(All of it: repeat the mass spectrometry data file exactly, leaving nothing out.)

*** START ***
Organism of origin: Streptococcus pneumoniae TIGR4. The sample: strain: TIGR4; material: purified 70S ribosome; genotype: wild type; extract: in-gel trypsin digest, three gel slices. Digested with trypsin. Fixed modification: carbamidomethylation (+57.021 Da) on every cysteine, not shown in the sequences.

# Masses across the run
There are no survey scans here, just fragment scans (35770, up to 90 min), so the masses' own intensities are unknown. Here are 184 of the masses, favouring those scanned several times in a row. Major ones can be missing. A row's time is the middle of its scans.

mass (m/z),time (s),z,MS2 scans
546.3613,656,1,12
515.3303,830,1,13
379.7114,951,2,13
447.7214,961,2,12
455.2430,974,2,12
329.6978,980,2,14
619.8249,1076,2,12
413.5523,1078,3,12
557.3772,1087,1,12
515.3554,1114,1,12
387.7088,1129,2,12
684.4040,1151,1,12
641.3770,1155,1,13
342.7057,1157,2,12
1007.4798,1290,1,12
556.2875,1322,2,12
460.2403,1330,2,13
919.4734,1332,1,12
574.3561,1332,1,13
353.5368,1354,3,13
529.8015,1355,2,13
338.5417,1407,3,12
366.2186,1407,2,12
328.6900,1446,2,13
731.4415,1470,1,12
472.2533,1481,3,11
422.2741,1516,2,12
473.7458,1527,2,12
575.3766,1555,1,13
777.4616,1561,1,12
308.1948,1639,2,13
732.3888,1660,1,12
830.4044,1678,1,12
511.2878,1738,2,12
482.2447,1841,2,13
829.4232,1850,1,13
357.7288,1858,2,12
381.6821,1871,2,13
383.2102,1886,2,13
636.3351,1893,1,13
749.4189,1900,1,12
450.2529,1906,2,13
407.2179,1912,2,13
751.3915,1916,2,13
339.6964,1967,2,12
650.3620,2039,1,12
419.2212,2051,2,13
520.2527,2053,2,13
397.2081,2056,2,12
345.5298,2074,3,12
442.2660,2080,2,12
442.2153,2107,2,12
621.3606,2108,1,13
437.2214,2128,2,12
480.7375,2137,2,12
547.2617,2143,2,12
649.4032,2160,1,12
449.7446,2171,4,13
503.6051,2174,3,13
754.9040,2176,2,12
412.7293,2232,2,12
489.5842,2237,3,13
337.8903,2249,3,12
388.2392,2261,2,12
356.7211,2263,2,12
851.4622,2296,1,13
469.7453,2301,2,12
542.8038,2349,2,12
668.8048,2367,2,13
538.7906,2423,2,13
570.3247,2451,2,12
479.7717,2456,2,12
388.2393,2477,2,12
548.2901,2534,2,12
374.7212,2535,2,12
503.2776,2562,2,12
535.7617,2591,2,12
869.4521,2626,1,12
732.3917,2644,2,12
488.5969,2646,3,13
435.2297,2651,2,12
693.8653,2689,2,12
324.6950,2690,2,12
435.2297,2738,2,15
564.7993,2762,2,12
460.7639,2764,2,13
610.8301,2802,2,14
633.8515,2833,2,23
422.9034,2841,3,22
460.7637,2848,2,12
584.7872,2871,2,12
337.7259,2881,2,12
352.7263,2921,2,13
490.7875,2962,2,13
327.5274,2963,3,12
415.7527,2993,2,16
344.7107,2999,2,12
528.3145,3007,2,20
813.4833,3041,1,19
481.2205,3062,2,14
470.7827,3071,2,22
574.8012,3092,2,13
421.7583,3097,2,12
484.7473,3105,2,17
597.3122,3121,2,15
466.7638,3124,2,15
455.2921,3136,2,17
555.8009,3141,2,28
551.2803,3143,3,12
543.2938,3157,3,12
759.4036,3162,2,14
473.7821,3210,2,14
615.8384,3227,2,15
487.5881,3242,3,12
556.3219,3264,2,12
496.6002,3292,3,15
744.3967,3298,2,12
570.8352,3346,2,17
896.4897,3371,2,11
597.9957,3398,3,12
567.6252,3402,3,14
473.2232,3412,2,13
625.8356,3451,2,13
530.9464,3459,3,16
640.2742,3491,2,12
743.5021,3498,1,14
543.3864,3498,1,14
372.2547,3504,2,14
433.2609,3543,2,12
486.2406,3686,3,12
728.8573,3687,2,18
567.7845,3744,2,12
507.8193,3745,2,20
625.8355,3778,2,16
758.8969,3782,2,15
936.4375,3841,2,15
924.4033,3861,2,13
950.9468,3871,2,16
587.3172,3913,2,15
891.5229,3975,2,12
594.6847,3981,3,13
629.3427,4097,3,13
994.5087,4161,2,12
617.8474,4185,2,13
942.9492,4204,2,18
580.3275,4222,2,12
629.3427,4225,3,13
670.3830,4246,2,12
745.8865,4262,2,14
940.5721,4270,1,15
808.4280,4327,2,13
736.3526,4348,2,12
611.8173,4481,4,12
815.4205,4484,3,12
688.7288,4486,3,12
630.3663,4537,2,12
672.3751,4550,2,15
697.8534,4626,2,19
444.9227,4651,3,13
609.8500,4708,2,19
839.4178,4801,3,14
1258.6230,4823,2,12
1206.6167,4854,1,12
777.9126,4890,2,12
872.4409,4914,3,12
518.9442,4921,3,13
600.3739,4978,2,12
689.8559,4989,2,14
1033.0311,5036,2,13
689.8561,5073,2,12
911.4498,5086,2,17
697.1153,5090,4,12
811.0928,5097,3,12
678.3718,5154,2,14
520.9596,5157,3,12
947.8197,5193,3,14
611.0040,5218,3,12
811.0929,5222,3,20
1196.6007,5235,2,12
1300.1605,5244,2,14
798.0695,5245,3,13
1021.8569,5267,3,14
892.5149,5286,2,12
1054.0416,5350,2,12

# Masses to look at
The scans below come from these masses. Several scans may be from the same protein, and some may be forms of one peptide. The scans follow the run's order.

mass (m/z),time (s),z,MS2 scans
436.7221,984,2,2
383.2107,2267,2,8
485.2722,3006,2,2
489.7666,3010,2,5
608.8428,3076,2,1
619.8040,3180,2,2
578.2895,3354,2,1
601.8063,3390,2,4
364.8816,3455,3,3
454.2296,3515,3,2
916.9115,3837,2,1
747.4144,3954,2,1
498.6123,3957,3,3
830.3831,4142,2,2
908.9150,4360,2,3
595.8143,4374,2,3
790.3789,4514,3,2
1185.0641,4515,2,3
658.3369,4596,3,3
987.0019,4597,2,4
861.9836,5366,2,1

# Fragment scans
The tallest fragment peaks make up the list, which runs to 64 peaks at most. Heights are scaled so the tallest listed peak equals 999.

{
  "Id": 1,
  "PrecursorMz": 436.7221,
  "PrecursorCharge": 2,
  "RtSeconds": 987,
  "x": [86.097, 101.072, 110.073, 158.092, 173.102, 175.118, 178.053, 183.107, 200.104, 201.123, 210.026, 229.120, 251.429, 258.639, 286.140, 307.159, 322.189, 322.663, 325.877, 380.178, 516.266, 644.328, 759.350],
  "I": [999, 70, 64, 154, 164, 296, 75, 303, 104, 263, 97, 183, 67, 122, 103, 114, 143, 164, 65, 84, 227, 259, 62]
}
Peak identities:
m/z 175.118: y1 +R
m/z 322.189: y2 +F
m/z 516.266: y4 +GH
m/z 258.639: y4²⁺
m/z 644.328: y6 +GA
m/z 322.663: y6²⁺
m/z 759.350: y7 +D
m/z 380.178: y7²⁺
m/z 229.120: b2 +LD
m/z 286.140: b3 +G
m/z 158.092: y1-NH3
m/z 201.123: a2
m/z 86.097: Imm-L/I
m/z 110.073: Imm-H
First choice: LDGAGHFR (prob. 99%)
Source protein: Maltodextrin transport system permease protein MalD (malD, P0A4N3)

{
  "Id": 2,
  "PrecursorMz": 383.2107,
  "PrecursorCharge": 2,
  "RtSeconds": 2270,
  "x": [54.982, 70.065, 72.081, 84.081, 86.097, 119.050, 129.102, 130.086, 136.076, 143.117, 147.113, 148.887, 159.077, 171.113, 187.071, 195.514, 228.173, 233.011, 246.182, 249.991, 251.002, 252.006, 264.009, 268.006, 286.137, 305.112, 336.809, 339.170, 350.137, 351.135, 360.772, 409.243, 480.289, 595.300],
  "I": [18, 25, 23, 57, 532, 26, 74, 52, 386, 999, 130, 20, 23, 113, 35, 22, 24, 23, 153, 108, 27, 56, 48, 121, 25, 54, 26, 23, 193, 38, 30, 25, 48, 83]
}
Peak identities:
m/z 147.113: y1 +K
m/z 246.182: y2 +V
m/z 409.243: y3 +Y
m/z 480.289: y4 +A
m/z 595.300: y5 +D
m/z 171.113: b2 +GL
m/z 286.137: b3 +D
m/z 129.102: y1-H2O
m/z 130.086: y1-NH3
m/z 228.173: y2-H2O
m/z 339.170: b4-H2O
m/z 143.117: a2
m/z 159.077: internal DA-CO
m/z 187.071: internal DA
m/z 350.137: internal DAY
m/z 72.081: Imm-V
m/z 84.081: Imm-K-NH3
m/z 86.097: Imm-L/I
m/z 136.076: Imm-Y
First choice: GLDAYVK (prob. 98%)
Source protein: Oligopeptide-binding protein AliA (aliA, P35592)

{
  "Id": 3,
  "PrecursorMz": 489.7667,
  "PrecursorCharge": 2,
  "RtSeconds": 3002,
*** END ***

Organism of origin: Streptococcus pneumoniae TIGR4. The sample: strain: TIGR4; material: purified 70S ribosome; genotype: wild type; extract: in-gel trypsin digest, three gel slices. Digested with trypsin. Fixed modification: carbamidomethylation (+57.021 Da) on every cysteine, not shown in the sequences.

# Masses across the run
There are no survey scans here, just fragment scans (35770, up to 90 min), so the masses' own intensities are unknown. Here are 184 of the masses, favouring those scanned several times in a row. Major ones can be missing. A row's time is the middle of its scans.

mass (m/z),time (s),z,MS2 scans
546.3613,656,1,12
515.3303,830,1,13
379.7114,951,2,13
447.7214,961,2,12
455.2430,974,2,12
329.6978,980,2,14
619.8249,1076,2,12
413.5523,1078,3,12
557.3772,1087,1,12
515.3554,1114,1,12
387.7088,1129,2,12
684.4040,1151,1,12
641.3770,1155,1,13
342.7057,1157,2,12
1007.4798,1290,1,12
556.2875,1322,2,12
460.2403,1330,2,13
919.4734,1332,1,12
574.3561,1332,1,13
353.5368,1354,3,13
529.8015,1355,2,13
338.5417,1407,3,12
366.2186,1407,2,12
328.6900,1446,2,13
731.4415,1470,1,12
472.2533,1481,3,11
422.2741,1516,2,12
473.7458,1527,2,12
575.3766,1555,1,13
777.4616,1561,1,12
308.1948,1639,2,13
732.3888,1660,1,12
830.4044,1678,1,12
511.2878,1738,2,12
482.2447,1841,2,13
829.4232,1850,1,13
357.7288,1858,2,12
381.6821,1871,2,13
383.2102,1886,2,13
636.3351,1893,1,13
749.4189,1900,1,12
450.2529,1906,2,13
407.2179,1912,2,13
751.3915,1916,2,13
339.6964,1967,2,12
650.3620,2039,1,12
419.2212,2051,2,13
520.2527,2053,2,13
397.2081,2056,2,12
345.5298,2074,3,12
442.2660,2080,2,12
442.2153,2107,2,12
621.3606,2108,1,13
437.2214,2128,2,12
480.7375,2137,2,12
547.2617,2143,2,12
649.4032,2160,1,12
449.7446,2171,4,13
503.6051,2174,3,13
754.9040,2176,2,12
412.7293,2232,2,12
489.5842,2237,3,13
337.8903,2249,3,12
388.2392,2261,2,12
356.7211,2263,2,12
851.4622,2296,1,13
469.7453,2301,2,12
542.8038,2349,2,12
668.8048,2367,2,13
538.7906,2423,2,13
570.3247,2451,2,12
479.7717,2456,2,12
388.2393,2477,2,12
548.2901,2534,2,12
374.7212,2535,2,12
503.2776,2562,2,12
535.7617,2591,2,12
869.4521,2626,1,12
732.3917,2644,2,12
488.5969,2646,3,13
435.2297,2651,2,12
693.8653,2689,2,12
324.6950,2690,2,12
435.2297,2738,2,15
564.7993,2762,2,12
460.7639,2764,2,13
610.8301,2802,2,14
633.8515,2833,2,23
422.9034,2841,3,22
460.7637,2848,2,12
584.7872,2871,2,12
337.7259,2881,2,12
352.7263,2921,2,13
490.7875,2962,2,13
327.5274,2963,3,12
415.7527,2993,2,16
344.7107,2999,2,12
528.3145,3007,2,20
813.4833,3041,1,19
481.2205,3062,2,14
470.7827,3071,2,22
574.8012,3092,2,13
421.7583,3097,2,12
484.7473,3105,2,17
597.3122,3121,2,15
466.7638,3124,2,15
455.2921,3136,2,17
555.8009,3141,2,28
551.2803,3143,3,12
543.2938,3157,3,12
759.4036,3162,2,14
473.7821,3210,2,14
615.8384,3227,2,15
487.5881,3242,3,12
556.3219,3264,2,12
496.6002,3292,3,15
744.3967,3298,2,12
570.8352,3346,2,17
896.4897,3371,2,11
597.9957,3398,3,12
567.6252,3402,3,14
473.2232,3412,2,13
625.8356,3451,2,13
530.9464,3459,3,16
640.2742,3491,2,12
743.5021,3498,1,14
543.3864,3498,1,14
372.2547,3504,2,14
433.2609,3543,2,12
486.2406,3686,3,12
728.8573,3687,2,18
567.7845,3744,2,12
507.8193,3745,2,20
625.8355,3778,2,16
758.8969,3782,2,15
936.4375,3841,2,15
924.4033,3861,2,13
950.9468,3871,2,16
587.3172,3913,2,15
891.5229,3975,2,12
594.6847,3981,3,13
629.3427,4097,3,13
994.5087,4161,2,12
617.8474,4185,2,13
942.9492,4204,2,18
580.3275,4222,2,12
629.3427,4225,3,13
670.3830,4246,2,12
745.8865,4262,2,14
940.5721,4270,1,15
808.4280,4327,2,13
736.3526,4348,2,12
611.8173,4481,4,12
815.4205,4484,3,12
688.7288,4486,3,12
630.3663,4537,2,12
672.3751,4550,2,15
697.8534,4626,2,19
444.9227,4651,3,13
609.8500,4708,2,19
839.4178,4801,3,14
1258.6230,4823,2,12
1206.6167,4854,1,12
777.9126,4890,2,12
872.4409,4914,3,12
518.9442,4921,3,13
600.3739,4978,2,12
689.8559,4989,2,14
1033.0311,5036,2,13
689.8561,5073,2,12
911.4498,5086,2,17
697.1153,5090,4,12
811.0928,5097,3,12
678.3718,5154,2,14
520.9596,5157,3,12
947.8197,5193,3,14
611.0040,5218,3,12
811.0929,5222,3,20
1196.6007,5235,2,12
1300.1605,5244,2,14
798.0695,5245,3,13
1021.8569,5267,3,14
892.5149,5286,2,12
1054.0416,5350,2,12

# Masses to look at
The scans below come from these masses. Several scans may be from the same protein, and some may be forms of one peptide. The scans follow the run's order.

mass (m/z),time (s),z,MS2 scans
436.7221,984,2,2
383.2107,2267,2,8
485.2722,3006,2,2
489.7666,3010,2,5
608.8428,3076,2,1
619.8040,3180,2,2
578.2895,3354,2,1
601.8063,3390,2,4
364.8816,3455,3,3
454.2296,3515,3,2
916.9115,3837,2,1
747.4144,3954,2,1
498.6123,3957,3,3
830.3831,4142,2,2
908.9150,4360,2,3
595.8143,4374,2,3
790.3789,4514,3,2
1185.0641,4515,2,3
658.3369,4596,3,3
987.0019,4597,2,4
861.9836,5366,2,1

# Fragment scans
The tallest fragment peaks make up the list, which runs to 64 peaks at most. Heights are scaled so the tallest listed peak equals 999.

{
  "Id": 1,
  "PrecursorMz": 436.7221,
  "PrecursorCharge": 2,
  "RtSeconds": 987,
  "x": [86.097, 101.072, 110.073, 158.092, 173.102, 175.118, 178.053, 183.107, 200.104, 201.123, 210.026, 229.120, 251.429, 258.639, 286.140, 307.159, 322.189, 322.663, 325.877, 380.178, 516.266, 644.328, 759.350],
  "I": [999, 70, 64, 154, 164, 296, 75, 303, 104, 263, 97, 183, 67, 122, 103, 114, 143, 164, 65, 84, 227, 259, 62]
}
Peak identities:
m/z 175.118: y1 +R
m/z 322.189: y2 +F
m/z 516.266: y4 +GH
m/z 258.639: y4²⁺
m/z 644.328: y6 +GA
m/z 322.663: y6²⁺
m/z 759.350: y7 +D
m/z 380.178: y7²⁺
m/z 229.120: b2 +LD
m/z 286.140: b3 +G
m/z 158.092: y1-NH3
m/z 201.123: a2
m/z 86.097: Imm-L/I
m/z 110.073: Imm-H
First choice: LDGAGHFR (prob. 99%)
Source protein: Maltodextrin transport system permease protein MalD (malD, P0A4N3)

{
  "Id": 2,
  "PrecursorMz": 383.2107,
  "PrecursorCharge": 2,
  "RtSeconds": 2270,
  "x": [54.982, 70.065, 72.081, 84.081, 86.097, 119.050, 129.102, 130.086, 136.076, 143.117, 147.113, 148.887, 159.077, 171.113, 187.071, 195.514, 228.173, 233.011, 246.182, 249.991, 251.002, 252.006, 264.009, 268.006, 286.137, 305.112, 336.809, 339.170, 350.137, 351.135, 360.772, 409.243, 480.289, 595.300],
  "I": [18, 25, 23, 57, 532, 26, 74, 52, 386, 999, 130, 20, 23, 113, 35, 22, 24, 23, 153, 108, 27, 56, 48, 121, 25, 54, 26, 23, 193, 38, 30, 25, 48, 83]
}
Peak identities:
m/z 147.113: y1 +K
m/z 246.182: y2 +V
m/z 409.243: y3 +Y
m/z 480.289: y4 +A
m/z 595.300: y5 +D
m/z 171.113: b2 +GL
m/z 286.137: b3 +D
m/z 129.102: y1-H2O
m/z 130.086: y1-NH3
m/z 228.173: y2-H2O
m/z 339.170: b4-H2O
m/z 143.117: a2
m/z 159.077: internal DA-CO
m/z 187.071: internal DA
m/z 350.137: internal DAY
m/z 72.081: Imm-V
m/z 84.081: Imm-K-NH3
m/z 86.097: Imm-L/I
m/z 136.076: Imm-Y
First choice: GLDAYVK (prob. 98%)
Source protein: Oligopeptide-binding protein AliA (aliA, P35592)

{
  "Id": 3,
  "PrecursorMz": 489.7667,
  "PrecursorCharge": 2,
  "RtSeconds": 3002,